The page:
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Archivos de cardiología de México

versión On-line ISSN 1665-1731versión impresa ISSN 1405-9940

Arch. Cardiol. Méx. vol.89 no.1 Ciudad de México ene./mar. 2019  Epub 15-Oct-2019

http://dx.doi.org/10.24875/acm.m19000016 

OPINION ARTICLE

Tricuspid valve-in-valve procedure: a step-by-step guideline

Valve-in-valve tricúspide una guía paso a paso

Julieta D. Morales-Portano1 

Roberto Muratalla-González1 

José L. Zaldivar-Fujigaki2 

Vania I. Díaz-Plaza1 

Elsa Rojas-Hernández3 

Abril A. Gutiérrez-Balcazar3 

José A. Merino-Rajme1  * 

1Department of Cardiology, National Medical Center, 20 de Noviembre ISSSTE, Mexico City, Mexico

2Clinical Research, National Medical Center, 20 de Noviembre ISSSTE, Mexico City, Mexico

3Department of Echocardiography, National Medical Center, 20 de Noviembre ISSSTE, Mexico City, Mexico

Abstract

Objective:

The aim of this study was to present a valve-in-valve (ViV) case and a step-by-step guideline on how to perform this procedure.

Methods:

A 51-year-old female with a history of rheumatic heart disease and tricuspid valve replacement presented functional class deterioration, a transesophageal echocardiogram (TEE) revealed prosthetic dysfunction due to thrombosis; therefore, a valvular replacement with a 27 mm bioprosthesis (Carpentier-Edwards Perimount) was performed without complication. 3 years after the procedure, the patients presented functional class deterioration (NYHA-III) with tricuspid dysfunction by TEE and the heart team decided to perform a transcatheter tricuspid ViV replacement.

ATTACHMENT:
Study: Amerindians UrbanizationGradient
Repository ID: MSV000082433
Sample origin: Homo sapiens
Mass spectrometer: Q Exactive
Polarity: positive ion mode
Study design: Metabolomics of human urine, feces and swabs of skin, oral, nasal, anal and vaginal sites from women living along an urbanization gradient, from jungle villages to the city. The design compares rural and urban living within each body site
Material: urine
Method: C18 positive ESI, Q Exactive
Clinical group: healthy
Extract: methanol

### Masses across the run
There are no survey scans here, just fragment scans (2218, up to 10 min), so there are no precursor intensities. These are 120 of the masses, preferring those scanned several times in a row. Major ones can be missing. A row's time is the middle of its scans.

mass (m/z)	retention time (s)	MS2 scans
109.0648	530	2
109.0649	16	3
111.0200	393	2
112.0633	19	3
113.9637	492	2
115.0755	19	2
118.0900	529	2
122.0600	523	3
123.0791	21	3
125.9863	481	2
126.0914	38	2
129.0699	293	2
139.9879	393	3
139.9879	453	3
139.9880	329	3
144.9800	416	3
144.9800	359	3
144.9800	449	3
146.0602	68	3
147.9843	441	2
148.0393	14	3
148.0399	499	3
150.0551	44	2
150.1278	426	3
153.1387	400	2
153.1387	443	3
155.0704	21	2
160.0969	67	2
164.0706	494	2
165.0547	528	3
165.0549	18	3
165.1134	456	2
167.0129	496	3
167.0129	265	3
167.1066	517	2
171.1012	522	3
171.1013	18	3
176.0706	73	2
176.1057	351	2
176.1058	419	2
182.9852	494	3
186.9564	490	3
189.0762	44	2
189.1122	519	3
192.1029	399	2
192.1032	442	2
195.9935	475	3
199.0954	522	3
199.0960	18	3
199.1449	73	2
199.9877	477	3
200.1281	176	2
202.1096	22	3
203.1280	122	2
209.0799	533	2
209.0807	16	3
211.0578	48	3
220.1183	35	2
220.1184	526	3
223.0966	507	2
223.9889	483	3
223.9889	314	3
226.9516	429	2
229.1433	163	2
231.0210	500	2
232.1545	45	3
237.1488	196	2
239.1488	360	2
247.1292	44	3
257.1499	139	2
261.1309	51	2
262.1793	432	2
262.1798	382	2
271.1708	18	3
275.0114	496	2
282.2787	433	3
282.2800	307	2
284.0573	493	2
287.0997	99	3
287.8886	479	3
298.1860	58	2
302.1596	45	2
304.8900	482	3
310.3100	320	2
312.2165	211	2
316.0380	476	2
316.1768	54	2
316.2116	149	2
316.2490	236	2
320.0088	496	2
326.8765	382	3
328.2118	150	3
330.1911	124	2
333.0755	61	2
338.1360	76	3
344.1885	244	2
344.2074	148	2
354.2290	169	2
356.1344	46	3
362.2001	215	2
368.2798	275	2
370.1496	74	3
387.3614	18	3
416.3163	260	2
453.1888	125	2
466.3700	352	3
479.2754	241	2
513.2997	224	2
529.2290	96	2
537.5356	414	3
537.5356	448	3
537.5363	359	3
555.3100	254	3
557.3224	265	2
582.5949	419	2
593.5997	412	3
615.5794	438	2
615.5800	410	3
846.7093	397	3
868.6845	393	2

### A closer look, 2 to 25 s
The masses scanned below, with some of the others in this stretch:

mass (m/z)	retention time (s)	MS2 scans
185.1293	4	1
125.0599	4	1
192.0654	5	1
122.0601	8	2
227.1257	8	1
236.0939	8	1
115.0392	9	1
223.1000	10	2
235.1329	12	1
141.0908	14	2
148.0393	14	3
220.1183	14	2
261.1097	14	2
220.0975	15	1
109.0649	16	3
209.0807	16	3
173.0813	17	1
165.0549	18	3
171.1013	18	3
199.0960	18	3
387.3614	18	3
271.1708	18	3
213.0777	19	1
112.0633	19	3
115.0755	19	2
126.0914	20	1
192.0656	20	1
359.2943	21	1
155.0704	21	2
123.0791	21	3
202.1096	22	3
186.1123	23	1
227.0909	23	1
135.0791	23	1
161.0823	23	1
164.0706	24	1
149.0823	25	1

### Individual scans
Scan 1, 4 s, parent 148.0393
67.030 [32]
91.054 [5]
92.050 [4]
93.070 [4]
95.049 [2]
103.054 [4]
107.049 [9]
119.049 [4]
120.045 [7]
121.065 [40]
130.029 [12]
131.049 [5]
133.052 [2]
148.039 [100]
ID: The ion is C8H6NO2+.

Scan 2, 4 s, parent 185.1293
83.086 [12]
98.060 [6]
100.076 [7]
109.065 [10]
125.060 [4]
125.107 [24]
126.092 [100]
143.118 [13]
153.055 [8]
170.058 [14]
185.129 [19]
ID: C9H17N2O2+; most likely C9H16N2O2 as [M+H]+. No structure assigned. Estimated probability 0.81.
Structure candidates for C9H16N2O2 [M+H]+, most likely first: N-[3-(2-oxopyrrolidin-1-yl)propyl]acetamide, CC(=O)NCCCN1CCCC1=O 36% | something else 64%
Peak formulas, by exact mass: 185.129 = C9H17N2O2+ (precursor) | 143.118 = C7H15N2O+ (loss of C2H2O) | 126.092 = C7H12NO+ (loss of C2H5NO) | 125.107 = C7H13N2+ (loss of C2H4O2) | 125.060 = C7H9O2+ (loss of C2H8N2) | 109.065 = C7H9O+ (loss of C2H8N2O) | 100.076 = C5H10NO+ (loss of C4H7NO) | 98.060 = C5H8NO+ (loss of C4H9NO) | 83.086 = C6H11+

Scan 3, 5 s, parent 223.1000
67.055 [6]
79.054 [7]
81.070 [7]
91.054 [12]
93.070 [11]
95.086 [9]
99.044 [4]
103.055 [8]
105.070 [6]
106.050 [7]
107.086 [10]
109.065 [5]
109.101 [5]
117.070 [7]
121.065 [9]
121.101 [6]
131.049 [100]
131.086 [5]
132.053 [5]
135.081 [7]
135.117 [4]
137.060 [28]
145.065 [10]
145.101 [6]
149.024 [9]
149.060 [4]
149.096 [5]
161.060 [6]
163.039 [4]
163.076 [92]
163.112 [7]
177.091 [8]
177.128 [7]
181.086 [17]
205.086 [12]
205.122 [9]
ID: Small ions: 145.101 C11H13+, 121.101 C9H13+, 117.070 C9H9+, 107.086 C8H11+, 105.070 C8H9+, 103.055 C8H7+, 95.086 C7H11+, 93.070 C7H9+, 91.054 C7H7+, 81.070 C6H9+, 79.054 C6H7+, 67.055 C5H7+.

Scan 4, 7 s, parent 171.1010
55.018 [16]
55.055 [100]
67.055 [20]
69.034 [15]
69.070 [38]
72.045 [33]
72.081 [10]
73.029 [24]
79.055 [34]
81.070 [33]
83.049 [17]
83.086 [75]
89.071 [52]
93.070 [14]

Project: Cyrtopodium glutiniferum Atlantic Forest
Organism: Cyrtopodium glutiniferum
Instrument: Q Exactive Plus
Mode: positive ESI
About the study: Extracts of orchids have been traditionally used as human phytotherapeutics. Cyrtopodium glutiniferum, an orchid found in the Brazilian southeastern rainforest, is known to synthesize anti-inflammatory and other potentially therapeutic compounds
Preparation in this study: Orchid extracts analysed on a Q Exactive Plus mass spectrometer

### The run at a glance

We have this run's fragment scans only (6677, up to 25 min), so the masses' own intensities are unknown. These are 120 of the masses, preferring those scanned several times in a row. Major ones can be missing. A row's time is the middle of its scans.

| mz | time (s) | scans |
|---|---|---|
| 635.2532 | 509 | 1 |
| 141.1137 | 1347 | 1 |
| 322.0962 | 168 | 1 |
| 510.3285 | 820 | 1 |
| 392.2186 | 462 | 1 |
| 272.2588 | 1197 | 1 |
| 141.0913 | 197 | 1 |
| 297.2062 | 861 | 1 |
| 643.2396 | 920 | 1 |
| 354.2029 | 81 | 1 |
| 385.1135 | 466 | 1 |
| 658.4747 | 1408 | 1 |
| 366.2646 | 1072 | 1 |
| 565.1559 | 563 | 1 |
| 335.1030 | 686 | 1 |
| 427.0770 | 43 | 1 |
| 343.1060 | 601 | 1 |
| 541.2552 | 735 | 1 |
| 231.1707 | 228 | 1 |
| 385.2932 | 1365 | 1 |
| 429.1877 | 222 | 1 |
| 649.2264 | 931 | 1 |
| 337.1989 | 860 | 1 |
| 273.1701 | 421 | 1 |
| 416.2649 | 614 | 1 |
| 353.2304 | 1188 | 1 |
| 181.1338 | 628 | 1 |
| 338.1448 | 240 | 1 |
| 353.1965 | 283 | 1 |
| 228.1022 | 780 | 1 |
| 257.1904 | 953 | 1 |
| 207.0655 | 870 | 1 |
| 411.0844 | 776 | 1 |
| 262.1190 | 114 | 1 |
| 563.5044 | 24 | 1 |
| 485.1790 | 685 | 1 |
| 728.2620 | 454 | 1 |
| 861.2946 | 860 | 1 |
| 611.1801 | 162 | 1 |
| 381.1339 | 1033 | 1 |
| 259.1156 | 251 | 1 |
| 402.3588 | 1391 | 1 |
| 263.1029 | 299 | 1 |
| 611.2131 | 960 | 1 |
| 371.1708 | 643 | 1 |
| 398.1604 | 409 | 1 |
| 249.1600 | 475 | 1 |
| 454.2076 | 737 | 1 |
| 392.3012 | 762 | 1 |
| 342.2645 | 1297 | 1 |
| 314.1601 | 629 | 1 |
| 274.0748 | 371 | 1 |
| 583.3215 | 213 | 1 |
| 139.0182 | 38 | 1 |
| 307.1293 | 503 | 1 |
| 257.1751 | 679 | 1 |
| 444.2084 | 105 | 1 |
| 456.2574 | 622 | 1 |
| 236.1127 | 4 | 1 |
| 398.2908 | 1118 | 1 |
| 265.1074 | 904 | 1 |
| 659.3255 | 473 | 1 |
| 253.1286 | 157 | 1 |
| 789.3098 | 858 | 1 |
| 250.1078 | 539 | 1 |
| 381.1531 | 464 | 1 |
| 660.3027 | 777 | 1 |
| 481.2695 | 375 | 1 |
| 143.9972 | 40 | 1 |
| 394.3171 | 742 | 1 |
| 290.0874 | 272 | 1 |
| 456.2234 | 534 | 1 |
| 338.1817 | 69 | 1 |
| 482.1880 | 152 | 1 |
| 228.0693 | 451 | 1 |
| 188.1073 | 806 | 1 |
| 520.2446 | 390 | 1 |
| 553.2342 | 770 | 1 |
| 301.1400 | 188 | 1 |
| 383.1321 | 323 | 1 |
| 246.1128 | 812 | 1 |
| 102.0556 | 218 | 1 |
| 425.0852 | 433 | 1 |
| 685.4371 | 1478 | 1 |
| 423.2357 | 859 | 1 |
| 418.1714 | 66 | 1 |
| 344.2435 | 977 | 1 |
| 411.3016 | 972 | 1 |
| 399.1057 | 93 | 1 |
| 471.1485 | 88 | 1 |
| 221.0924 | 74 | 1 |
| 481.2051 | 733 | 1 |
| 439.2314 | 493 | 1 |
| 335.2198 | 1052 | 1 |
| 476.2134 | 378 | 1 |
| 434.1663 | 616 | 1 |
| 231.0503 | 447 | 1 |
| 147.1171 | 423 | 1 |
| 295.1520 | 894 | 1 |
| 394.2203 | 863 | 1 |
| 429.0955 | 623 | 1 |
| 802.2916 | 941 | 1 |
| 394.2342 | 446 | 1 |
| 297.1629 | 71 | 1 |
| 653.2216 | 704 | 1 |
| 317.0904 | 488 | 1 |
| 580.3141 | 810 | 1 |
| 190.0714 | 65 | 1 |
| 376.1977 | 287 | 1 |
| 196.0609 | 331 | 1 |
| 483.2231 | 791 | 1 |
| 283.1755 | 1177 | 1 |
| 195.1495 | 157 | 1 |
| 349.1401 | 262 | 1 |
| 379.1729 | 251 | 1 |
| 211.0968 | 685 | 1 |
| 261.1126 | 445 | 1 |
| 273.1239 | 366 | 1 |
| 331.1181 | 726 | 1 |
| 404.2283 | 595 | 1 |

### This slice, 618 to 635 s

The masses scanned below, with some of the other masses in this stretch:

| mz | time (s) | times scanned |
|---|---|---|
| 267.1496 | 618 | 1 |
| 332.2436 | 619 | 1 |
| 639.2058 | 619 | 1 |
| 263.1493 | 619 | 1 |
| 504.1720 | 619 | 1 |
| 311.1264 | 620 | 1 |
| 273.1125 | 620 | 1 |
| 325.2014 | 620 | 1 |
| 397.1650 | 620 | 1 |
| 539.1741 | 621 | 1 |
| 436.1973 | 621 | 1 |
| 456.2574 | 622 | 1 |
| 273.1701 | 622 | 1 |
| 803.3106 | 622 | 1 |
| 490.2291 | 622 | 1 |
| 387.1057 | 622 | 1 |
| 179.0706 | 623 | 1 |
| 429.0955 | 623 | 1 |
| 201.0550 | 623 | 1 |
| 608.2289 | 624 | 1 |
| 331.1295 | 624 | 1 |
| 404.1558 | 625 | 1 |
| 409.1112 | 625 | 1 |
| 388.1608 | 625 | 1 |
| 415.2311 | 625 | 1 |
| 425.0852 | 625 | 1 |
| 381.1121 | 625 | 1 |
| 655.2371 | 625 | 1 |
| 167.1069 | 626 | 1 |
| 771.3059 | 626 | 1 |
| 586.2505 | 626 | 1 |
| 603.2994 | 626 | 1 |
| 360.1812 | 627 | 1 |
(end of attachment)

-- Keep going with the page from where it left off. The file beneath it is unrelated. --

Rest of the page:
Key words: Valve-in-valve; Tricuspid replacement; Step-by-step guideline; Mexico

Resumen

Objetivo:

El objetivo de este artículo es presentar un caso clínico de un paciente en el cual se realizó el procedimiento valve-in-valve (ViV) en la válvula tricúspide junto con una guía de cómo llevar a cabo este procedimiento paso a paso.

Metodología:

Paciente femenino de 51 años de edad con antecedente de Cardiopatía Reumática presenta deterioro en clase funcional encontrándose por ecocardiografía transesofágica (ETE) disfunción de válvula protésica tricúspide secundario a trombosis, se realiza recambio valvular con prótesis biológica 27 mm (Carpentier Edwards Perimount) sin complicación. 3 años después, presenta deterioro de la clase funcional (NYHA-III) y se evidencia en ETE disfunción protésica tricúspide por lo cual se decide realizar un reemplazo ViV tricúspide transcatéter.

Palabras clave: Valve-in-valve; Remplazo tricúspide; Guía paso a paso; México

Introduction

For many years, the traditional treatment for valvular diseases was performed with surgical valve replacement; the decision on the type of prosthesis depends on different characteristics1. There are two types of prosthesis: mechanical and biological; biological degenerates and dysfunctions earlier with the consequent need for reoperation, and mechanical prosthesis increases the risk of valvular thrombosis, stroke, and hemorrhage due to the need of maintaining anticoagulation with an international normalized ratio within range1.